corroborate

EnglishEdit

EtymologyEdit

From Latin corrōborātus (strengthened), perfect passive participle of corrōborō (I support, corroborate), from com- (together) + rōborō (I strengthen), from rōbur (strength).

PronunciationEdit

  • (UK) IPA(key): /kəˈɹɒbəɹeɪ̯t/
  • (US) IPA(key): /kəˈɹɑbəɹeɪ̯t/
  • (file)

VerbEdit

corroborate (third-person singular simple present corroborates, present participle corroborating, simple past and past participle corroborated)

  1. (transitive) To confirm or support something with additional evidence; to attest or vouch for.
    • I. Taylor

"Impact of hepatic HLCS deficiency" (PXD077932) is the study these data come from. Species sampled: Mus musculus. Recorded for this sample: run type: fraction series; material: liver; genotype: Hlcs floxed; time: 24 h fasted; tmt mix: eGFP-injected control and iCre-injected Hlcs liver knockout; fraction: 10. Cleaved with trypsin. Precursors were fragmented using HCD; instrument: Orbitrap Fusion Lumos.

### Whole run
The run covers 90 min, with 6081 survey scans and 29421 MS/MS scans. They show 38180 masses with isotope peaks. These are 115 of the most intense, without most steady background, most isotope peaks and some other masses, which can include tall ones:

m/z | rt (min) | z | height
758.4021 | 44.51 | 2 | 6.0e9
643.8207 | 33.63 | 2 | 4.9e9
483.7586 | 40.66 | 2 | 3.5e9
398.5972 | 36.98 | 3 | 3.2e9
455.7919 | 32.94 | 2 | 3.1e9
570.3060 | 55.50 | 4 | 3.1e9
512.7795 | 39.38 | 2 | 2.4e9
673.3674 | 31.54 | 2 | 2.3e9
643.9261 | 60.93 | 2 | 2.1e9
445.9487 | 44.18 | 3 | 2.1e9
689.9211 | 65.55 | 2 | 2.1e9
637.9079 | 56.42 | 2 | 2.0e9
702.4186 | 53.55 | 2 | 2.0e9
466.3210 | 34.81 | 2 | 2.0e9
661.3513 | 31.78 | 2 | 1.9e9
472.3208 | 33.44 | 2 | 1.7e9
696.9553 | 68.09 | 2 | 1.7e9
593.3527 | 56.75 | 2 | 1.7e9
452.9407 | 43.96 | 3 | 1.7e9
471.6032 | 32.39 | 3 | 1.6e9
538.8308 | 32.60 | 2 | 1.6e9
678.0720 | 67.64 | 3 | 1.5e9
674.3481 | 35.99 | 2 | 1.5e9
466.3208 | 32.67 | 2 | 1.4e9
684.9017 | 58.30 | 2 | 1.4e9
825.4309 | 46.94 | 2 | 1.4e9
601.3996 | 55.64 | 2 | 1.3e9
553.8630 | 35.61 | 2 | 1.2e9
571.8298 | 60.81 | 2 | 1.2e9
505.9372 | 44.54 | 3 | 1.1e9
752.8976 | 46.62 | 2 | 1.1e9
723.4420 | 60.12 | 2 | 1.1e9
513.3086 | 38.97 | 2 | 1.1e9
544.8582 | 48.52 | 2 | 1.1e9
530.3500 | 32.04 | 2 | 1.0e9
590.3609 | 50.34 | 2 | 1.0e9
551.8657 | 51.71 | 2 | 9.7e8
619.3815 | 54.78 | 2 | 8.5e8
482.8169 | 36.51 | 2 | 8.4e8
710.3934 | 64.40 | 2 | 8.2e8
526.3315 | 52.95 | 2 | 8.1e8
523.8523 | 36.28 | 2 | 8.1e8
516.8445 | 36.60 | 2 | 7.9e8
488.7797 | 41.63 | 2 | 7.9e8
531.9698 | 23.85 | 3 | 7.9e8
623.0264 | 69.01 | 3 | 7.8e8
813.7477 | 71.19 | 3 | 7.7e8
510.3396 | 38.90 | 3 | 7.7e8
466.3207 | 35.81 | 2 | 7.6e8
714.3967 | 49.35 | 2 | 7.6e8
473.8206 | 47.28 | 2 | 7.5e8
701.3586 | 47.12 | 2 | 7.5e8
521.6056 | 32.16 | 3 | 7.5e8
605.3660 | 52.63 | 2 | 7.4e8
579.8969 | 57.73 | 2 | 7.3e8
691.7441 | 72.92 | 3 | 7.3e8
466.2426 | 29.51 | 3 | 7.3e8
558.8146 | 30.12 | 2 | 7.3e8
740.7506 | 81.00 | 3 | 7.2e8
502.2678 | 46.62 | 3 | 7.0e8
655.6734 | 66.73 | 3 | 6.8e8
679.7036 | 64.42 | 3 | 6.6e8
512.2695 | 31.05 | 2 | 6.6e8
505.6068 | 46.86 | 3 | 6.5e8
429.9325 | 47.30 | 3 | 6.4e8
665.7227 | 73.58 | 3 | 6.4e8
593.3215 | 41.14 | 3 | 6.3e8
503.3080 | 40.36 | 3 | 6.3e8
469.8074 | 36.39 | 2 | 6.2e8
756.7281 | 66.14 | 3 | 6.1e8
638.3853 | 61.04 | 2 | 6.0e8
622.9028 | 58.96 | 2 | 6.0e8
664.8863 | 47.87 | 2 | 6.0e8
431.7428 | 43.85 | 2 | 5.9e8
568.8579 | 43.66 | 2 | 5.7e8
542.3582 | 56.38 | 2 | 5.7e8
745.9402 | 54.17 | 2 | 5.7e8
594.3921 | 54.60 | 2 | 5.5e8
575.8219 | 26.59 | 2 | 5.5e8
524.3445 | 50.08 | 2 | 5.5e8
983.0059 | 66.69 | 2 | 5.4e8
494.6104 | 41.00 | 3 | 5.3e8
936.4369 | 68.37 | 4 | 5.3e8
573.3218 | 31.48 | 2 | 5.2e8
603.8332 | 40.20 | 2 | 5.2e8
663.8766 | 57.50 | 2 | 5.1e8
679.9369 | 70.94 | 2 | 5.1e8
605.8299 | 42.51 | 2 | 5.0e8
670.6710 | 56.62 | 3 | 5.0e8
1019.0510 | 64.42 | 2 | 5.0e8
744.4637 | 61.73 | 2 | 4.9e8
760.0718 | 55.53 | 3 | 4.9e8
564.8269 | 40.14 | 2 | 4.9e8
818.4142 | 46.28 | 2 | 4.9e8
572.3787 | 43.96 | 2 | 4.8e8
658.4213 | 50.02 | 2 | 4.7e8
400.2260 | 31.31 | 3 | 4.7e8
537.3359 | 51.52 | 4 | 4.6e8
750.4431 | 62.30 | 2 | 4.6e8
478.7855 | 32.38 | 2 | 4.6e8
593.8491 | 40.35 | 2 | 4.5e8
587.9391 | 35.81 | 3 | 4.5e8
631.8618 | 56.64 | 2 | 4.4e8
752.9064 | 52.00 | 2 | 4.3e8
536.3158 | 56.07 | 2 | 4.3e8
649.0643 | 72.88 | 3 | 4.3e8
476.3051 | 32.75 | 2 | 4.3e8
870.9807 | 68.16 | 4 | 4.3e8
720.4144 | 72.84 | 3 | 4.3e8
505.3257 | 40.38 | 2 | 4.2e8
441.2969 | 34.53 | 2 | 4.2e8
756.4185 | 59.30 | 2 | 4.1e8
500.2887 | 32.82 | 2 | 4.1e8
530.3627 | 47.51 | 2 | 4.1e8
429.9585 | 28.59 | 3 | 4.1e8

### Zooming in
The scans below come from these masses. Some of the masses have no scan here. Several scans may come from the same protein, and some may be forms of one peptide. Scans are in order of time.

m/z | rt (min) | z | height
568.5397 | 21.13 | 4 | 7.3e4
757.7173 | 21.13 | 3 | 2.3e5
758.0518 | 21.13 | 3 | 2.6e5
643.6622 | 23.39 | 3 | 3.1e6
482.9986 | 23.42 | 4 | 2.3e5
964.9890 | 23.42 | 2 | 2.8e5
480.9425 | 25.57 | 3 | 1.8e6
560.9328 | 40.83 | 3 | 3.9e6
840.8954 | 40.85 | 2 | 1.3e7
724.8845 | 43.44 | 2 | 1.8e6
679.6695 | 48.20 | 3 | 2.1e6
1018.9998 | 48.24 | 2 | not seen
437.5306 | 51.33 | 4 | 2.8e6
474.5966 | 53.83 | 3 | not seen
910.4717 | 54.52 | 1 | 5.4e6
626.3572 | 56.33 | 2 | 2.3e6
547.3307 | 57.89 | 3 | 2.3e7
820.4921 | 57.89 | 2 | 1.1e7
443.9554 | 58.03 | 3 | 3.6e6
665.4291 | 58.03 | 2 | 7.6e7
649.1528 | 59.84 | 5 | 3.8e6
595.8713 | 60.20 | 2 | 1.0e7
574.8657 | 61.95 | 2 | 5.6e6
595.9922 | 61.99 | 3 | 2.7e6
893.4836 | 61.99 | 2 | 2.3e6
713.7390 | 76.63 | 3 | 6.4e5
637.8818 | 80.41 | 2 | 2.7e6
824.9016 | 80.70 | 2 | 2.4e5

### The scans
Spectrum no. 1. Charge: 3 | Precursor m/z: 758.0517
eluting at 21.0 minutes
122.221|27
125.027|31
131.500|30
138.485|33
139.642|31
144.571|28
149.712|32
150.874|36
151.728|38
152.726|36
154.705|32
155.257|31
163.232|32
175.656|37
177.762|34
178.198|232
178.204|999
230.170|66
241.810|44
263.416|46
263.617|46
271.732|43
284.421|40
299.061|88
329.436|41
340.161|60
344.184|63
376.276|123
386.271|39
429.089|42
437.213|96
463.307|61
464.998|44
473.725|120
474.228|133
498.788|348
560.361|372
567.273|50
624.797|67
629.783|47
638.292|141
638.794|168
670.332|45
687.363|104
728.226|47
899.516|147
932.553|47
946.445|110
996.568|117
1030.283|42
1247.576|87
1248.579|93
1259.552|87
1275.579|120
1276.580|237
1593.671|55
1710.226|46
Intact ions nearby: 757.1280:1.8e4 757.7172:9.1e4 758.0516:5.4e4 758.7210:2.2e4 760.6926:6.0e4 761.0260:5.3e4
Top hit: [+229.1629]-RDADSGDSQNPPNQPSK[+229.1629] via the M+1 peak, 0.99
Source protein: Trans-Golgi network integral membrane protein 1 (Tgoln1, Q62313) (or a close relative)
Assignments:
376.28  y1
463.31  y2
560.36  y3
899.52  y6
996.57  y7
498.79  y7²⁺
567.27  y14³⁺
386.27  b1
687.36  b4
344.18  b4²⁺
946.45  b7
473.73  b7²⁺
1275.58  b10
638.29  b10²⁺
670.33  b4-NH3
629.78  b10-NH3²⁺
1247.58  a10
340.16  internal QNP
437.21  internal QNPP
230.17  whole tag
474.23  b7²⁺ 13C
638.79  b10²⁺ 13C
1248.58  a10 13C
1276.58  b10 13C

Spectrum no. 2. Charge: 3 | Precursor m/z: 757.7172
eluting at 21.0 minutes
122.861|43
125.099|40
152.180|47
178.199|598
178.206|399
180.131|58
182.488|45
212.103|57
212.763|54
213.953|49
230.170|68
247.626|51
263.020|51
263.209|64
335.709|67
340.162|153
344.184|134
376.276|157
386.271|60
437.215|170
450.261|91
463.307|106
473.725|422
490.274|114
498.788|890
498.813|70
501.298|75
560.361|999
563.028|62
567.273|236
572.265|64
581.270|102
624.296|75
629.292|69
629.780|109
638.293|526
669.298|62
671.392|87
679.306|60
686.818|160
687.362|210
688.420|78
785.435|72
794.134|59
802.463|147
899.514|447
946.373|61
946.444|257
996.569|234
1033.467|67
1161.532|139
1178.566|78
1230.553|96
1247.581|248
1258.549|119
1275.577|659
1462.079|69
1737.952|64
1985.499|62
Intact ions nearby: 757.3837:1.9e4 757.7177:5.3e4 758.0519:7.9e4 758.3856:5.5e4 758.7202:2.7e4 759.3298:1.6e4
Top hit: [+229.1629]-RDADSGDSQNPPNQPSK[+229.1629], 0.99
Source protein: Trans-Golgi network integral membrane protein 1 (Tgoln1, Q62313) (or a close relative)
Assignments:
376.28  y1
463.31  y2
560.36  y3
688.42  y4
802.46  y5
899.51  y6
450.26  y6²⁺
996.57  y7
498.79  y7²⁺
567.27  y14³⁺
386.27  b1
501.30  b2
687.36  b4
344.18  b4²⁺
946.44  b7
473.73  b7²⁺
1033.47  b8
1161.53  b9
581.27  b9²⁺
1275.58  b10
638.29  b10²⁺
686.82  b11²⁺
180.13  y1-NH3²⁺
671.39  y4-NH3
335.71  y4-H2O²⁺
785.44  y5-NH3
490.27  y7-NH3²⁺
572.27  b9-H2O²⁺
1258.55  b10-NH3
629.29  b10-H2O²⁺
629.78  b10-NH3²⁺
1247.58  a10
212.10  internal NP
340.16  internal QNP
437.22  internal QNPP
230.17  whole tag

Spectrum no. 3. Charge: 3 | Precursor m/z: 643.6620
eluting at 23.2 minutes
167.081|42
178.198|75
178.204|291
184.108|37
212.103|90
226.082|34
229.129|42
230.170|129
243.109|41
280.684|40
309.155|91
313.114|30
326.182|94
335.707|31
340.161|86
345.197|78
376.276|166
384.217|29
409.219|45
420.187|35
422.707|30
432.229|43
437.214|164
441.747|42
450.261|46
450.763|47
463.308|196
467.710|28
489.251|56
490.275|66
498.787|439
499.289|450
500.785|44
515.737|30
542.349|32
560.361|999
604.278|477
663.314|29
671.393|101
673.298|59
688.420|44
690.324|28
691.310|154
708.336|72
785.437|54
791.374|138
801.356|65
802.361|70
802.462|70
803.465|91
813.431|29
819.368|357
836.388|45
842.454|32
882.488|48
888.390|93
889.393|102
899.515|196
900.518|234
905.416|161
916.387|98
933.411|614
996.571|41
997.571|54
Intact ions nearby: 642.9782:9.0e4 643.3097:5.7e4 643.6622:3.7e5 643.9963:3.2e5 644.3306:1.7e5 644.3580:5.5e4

The concurrence of all corroborates the same truth.
  2. (transitive) To make strong; to strengthen.
    • I. Watts
      As any limb well and duly exercised, grows stronger, the nerves of the body are corroborated thereby.

Related termsEdit

TranslationsEdit

Further readingEdit


ItalianEdit

Etymology 1Edit

VerbEdit

corroborate

  1. inflection of corroborare:
    1. second-person plural present indicative
    2. second-person plural imperative

Etymology 2Edit

ParticipleEdit

corroborate f pl

  1. feminine plural of corroborato

LatinEdit

VerbEdit

corrōborāte

  1. second-person plural present active imperative of corrōborō